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or down. that is official washington. that is a triangle between politics and law in the media and i was in that world and so was my wife but we also have kids we raised here and who play sports and there's lots of aspects in town and we've been very blessed with really good friends. >> host: was there in the last year's it's now i guess then your site for you since that happened was there a point in time you just thought i can't once the shock wore off? >> guest: it's more that a bad feeling evil old as i got deeper into it and i realized it's great to be gracious about this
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and classy about this model is for my kids and all that but then it just kind of sound and i lost sunk in that i lost something i cared about and i had insecurities about whether that was it for my career people have setbacks and go to the next chapter and i was eager for that but just kind of wondering what fills the space and what if something doesn't so i think that is natural to feel that way and it's bad enough respect for the law and period of time. >> host: you have moments of depression now about that? >> guest: i am still disappointed about what happened but i feel truthfully i remember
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thinking this is difficult to deal with but i don't want to be back where i was. it had become a situation that wasn't right for me anymore it was time for me to go and so now i really do view it as a great gift for me to really understand that is what kinds of new possibilities and opportunities for me both personally and professionally and to learn from having a setback in life it was good for me. i'm very blessed there are so many people that lose their job and struggle financially and it becomes an issue of stress but it's not the path i'm walking and i am blessed on the disc were. so yes i may feel bad but i feel like it is a great blessing that i've gone through and have kind of ground more grounded and deeply in faith as a result. >> host: one of the things i was interested in is the people you talked to in the book.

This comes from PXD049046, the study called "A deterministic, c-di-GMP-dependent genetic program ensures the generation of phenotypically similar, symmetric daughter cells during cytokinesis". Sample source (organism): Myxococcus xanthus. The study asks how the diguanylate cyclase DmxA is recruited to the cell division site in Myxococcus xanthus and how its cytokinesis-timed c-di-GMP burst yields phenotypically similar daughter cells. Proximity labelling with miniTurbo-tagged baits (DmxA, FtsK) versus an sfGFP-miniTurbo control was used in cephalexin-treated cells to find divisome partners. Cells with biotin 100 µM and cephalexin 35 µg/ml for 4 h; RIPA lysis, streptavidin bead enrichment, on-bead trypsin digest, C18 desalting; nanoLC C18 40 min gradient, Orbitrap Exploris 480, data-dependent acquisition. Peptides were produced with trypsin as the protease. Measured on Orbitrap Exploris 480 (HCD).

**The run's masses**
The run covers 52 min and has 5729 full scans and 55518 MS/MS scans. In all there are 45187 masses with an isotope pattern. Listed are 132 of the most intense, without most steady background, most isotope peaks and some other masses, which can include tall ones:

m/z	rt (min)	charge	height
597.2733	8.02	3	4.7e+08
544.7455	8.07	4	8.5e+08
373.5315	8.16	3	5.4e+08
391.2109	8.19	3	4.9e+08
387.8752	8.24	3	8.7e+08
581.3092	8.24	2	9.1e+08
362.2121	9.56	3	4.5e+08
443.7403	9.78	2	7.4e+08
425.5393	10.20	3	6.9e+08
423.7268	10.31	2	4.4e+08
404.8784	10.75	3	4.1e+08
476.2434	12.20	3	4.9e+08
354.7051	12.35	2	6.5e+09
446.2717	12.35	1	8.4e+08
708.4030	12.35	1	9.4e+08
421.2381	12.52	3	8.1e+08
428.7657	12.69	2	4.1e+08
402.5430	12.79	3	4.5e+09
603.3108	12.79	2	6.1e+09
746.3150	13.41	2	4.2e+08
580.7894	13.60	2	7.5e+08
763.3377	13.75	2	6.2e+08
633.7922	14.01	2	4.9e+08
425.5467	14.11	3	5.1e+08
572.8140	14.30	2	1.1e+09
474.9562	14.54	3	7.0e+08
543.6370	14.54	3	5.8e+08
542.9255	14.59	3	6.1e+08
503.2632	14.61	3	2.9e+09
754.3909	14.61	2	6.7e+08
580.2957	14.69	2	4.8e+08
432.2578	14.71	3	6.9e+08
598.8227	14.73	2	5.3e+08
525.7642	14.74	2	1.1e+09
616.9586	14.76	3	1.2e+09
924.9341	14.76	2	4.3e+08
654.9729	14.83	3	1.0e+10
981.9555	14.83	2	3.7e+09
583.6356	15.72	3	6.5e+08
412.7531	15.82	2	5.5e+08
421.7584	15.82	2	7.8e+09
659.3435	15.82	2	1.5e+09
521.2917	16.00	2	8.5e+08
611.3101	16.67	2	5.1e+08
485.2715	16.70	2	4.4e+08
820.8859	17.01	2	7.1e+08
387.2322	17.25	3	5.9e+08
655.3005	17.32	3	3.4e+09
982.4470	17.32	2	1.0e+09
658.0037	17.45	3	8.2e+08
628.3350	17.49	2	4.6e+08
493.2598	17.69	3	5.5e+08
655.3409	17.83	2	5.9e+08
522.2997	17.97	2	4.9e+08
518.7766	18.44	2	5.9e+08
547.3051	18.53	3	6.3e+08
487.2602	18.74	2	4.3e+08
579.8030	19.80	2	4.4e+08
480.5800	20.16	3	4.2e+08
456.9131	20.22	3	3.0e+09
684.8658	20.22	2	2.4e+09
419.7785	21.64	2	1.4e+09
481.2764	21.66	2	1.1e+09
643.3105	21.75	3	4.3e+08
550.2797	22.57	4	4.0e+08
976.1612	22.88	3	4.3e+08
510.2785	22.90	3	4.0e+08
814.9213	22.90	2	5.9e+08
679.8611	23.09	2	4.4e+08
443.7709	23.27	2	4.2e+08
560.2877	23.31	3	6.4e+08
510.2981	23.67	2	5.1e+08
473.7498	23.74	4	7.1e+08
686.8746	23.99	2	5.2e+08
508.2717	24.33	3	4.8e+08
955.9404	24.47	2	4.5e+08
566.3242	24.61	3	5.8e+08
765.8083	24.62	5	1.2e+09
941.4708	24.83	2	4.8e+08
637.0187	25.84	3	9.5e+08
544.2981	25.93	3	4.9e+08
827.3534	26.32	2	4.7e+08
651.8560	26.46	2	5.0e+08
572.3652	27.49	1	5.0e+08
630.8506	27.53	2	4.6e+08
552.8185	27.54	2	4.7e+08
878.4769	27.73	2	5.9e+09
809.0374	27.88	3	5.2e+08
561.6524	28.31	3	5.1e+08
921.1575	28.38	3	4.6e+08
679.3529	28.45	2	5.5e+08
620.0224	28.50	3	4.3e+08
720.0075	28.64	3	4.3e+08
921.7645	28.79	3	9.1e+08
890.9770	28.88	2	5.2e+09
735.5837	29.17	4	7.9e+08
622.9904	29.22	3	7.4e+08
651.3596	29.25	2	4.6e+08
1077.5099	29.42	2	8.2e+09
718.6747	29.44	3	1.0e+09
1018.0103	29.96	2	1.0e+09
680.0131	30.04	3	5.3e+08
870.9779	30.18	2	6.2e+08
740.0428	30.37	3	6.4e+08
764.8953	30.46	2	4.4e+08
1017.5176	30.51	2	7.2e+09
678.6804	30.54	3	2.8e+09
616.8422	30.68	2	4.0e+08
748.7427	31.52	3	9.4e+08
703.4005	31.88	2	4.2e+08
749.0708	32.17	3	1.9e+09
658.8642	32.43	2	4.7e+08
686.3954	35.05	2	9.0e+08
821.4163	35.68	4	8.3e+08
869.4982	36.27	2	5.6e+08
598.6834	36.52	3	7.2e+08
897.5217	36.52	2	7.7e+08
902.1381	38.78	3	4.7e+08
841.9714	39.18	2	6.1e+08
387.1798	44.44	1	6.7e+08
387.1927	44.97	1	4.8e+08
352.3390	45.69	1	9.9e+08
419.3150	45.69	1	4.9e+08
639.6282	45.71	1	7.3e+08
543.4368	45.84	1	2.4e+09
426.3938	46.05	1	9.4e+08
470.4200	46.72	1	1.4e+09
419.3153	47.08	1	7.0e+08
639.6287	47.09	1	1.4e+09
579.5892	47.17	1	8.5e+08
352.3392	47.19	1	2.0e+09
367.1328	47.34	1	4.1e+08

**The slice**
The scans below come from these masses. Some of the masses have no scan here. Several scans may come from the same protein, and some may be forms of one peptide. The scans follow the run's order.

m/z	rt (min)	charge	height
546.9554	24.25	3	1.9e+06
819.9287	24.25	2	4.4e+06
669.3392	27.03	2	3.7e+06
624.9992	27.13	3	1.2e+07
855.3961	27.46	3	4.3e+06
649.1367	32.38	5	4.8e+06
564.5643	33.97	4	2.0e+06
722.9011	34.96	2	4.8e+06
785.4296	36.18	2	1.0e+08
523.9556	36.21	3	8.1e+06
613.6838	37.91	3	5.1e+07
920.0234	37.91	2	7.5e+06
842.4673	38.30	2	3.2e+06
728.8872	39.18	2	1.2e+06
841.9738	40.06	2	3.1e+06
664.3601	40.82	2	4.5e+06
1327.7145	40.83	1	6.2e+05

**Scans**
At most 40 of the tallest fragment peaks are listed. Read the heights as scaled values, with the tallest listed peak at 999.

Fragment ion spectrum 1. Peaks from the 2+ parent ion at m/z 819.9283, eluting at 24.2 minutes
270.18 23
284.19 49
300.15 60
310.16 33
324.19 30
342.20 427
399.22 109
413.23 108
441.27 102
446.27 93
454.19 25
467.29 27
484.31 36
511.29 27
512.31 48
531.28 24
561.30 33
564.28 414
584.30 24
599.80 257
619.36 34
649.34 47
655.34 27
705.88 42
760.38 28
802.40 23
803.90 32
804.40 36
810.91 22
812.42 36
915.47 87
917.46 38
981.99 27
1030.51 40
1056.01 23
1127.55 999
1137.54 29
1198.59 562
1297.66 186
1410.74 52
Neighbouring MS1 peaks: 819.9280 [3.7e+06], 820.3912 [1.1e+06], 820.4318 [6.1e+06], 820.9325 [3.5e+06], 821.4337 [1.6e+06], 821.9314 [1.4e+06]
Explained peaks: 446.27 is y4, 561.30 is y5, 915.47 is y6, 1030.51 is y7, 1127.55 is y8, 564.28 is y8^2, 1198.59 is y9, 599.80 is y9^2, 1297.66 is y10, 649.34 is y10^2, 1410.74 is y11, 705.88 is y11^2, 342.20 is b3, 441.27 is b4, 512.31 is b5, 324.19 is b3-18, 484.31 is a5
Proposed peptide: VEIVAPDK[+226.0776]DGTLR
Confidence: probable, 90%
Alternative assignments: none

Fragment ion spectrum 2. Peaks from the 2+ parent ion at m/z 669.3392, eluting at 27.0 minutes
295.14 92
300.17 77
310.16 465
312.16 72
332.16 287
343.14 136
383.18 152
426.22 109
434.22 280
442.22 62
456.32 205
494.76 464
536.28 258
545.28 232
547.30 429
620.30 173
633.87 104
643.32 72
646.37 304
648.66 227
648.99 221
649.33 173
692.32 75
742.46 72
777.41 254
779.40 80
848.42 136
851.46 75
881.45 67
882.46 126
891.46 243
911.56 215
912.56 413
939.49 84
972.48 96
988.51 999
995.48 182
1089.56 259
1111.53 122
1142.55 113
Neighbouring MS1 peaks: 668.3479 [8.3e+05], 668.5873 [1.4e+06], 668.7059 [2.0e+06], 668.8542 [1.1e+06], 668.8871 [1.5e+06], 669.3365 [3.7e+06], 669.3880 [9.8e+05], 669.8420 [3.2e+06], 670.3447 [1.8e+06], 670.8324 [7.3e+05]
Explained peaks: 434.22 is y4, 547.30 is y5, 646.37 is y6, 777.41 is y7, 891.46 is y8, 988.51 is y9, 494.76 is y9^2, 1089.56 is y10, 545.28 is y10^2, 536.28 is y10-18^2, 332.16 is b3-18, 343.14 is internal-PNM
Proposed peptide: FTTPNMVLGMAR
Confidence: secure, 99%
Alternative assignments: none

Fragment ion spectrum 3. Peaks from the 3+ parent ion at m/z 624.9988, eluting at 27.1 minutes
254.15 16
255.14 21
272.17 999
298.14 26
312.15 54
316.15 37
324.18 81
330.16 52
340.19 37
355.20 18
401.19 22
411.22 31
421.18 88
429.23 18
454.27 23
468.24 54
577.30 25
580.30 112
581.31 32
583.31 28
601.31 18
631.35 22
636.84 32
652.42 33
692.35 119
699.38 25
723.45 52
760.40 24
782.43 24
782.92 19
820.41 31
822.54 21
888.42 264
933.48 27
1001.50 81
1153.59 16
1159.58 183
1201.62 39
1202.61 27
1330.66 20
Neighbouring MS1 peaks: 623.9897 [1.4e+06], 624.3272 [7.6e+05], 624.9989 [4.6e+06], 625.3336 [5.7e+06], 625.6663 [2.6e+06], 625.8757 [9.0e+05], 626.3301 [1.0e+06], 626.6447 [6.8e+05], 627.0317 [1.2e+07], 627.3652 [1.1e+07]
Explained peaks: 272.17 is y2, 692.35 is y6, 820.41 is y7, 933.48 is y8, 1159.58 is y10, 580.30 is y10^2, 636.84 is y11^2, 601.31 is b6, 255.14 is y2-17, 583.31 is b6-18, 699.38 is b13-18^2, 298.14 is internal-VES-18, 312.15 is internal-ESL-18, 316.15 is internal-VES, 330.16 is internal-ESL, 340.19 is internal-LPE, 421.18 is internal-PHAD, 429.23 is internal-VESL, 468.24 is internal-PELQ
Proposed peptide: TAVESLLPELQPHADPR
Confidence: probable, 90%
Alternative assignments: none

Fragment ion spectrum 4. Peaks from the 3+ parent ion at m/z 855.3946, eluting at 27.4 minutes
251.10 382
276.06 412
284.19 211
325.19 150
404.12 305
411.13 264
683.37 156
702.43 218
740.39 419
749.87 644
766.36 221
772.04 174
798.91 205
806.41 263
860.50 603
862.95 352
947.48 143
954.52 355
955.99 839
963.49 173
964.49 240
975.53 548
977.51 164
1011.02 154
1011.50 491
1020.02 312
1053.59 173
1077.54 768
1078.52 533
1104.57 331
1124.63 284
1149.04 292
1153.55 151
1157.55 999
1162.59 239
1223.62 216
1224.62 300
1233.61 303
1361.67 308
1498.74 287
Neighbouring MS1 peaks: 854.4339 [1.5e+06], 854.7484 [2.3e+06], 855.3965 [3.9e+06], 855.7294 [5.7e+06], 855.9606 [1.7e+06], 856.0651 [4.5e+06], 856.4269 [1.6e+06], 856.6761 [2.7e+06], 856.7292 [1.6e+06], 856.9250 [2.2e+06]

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you were talking about being in the crowd with this mega- preacher and you were sort of overcome with emotion now these are all christian. why did you go to them for counsel or to interview them? >> host: >> guest: i'm interested in reaching out to others for inspiration and guidance and i think he is a really charismatic figure and someone that is a really accessible by on a massive stage and it was incredibly emotional and powerful to be in his church and to experience how his congregants experienced him and experienced the church of lakewood. there is such a sense and there is so much as to a surrender and love in the room and it is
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incredibly powerful and i think that what surprised me a little bit about the pastor that i had a little bit more of the skepticism that he might see the answers to accept christ and if you do that everything is going to be okay and he said what i was raised a certain way and be even a second-half about the trick is to let god in a little bit more. when i was coming to the pastor was a question of what do you do when you encounter people like me who are saying how do i defend my faith and what counsel do you provide and what is your experience with people like that is to get their perspective on my path is why i thought fought them in the first place and in each case the discussion evolved into what it means to develop a stronger faith and what it looks like and feels like and how one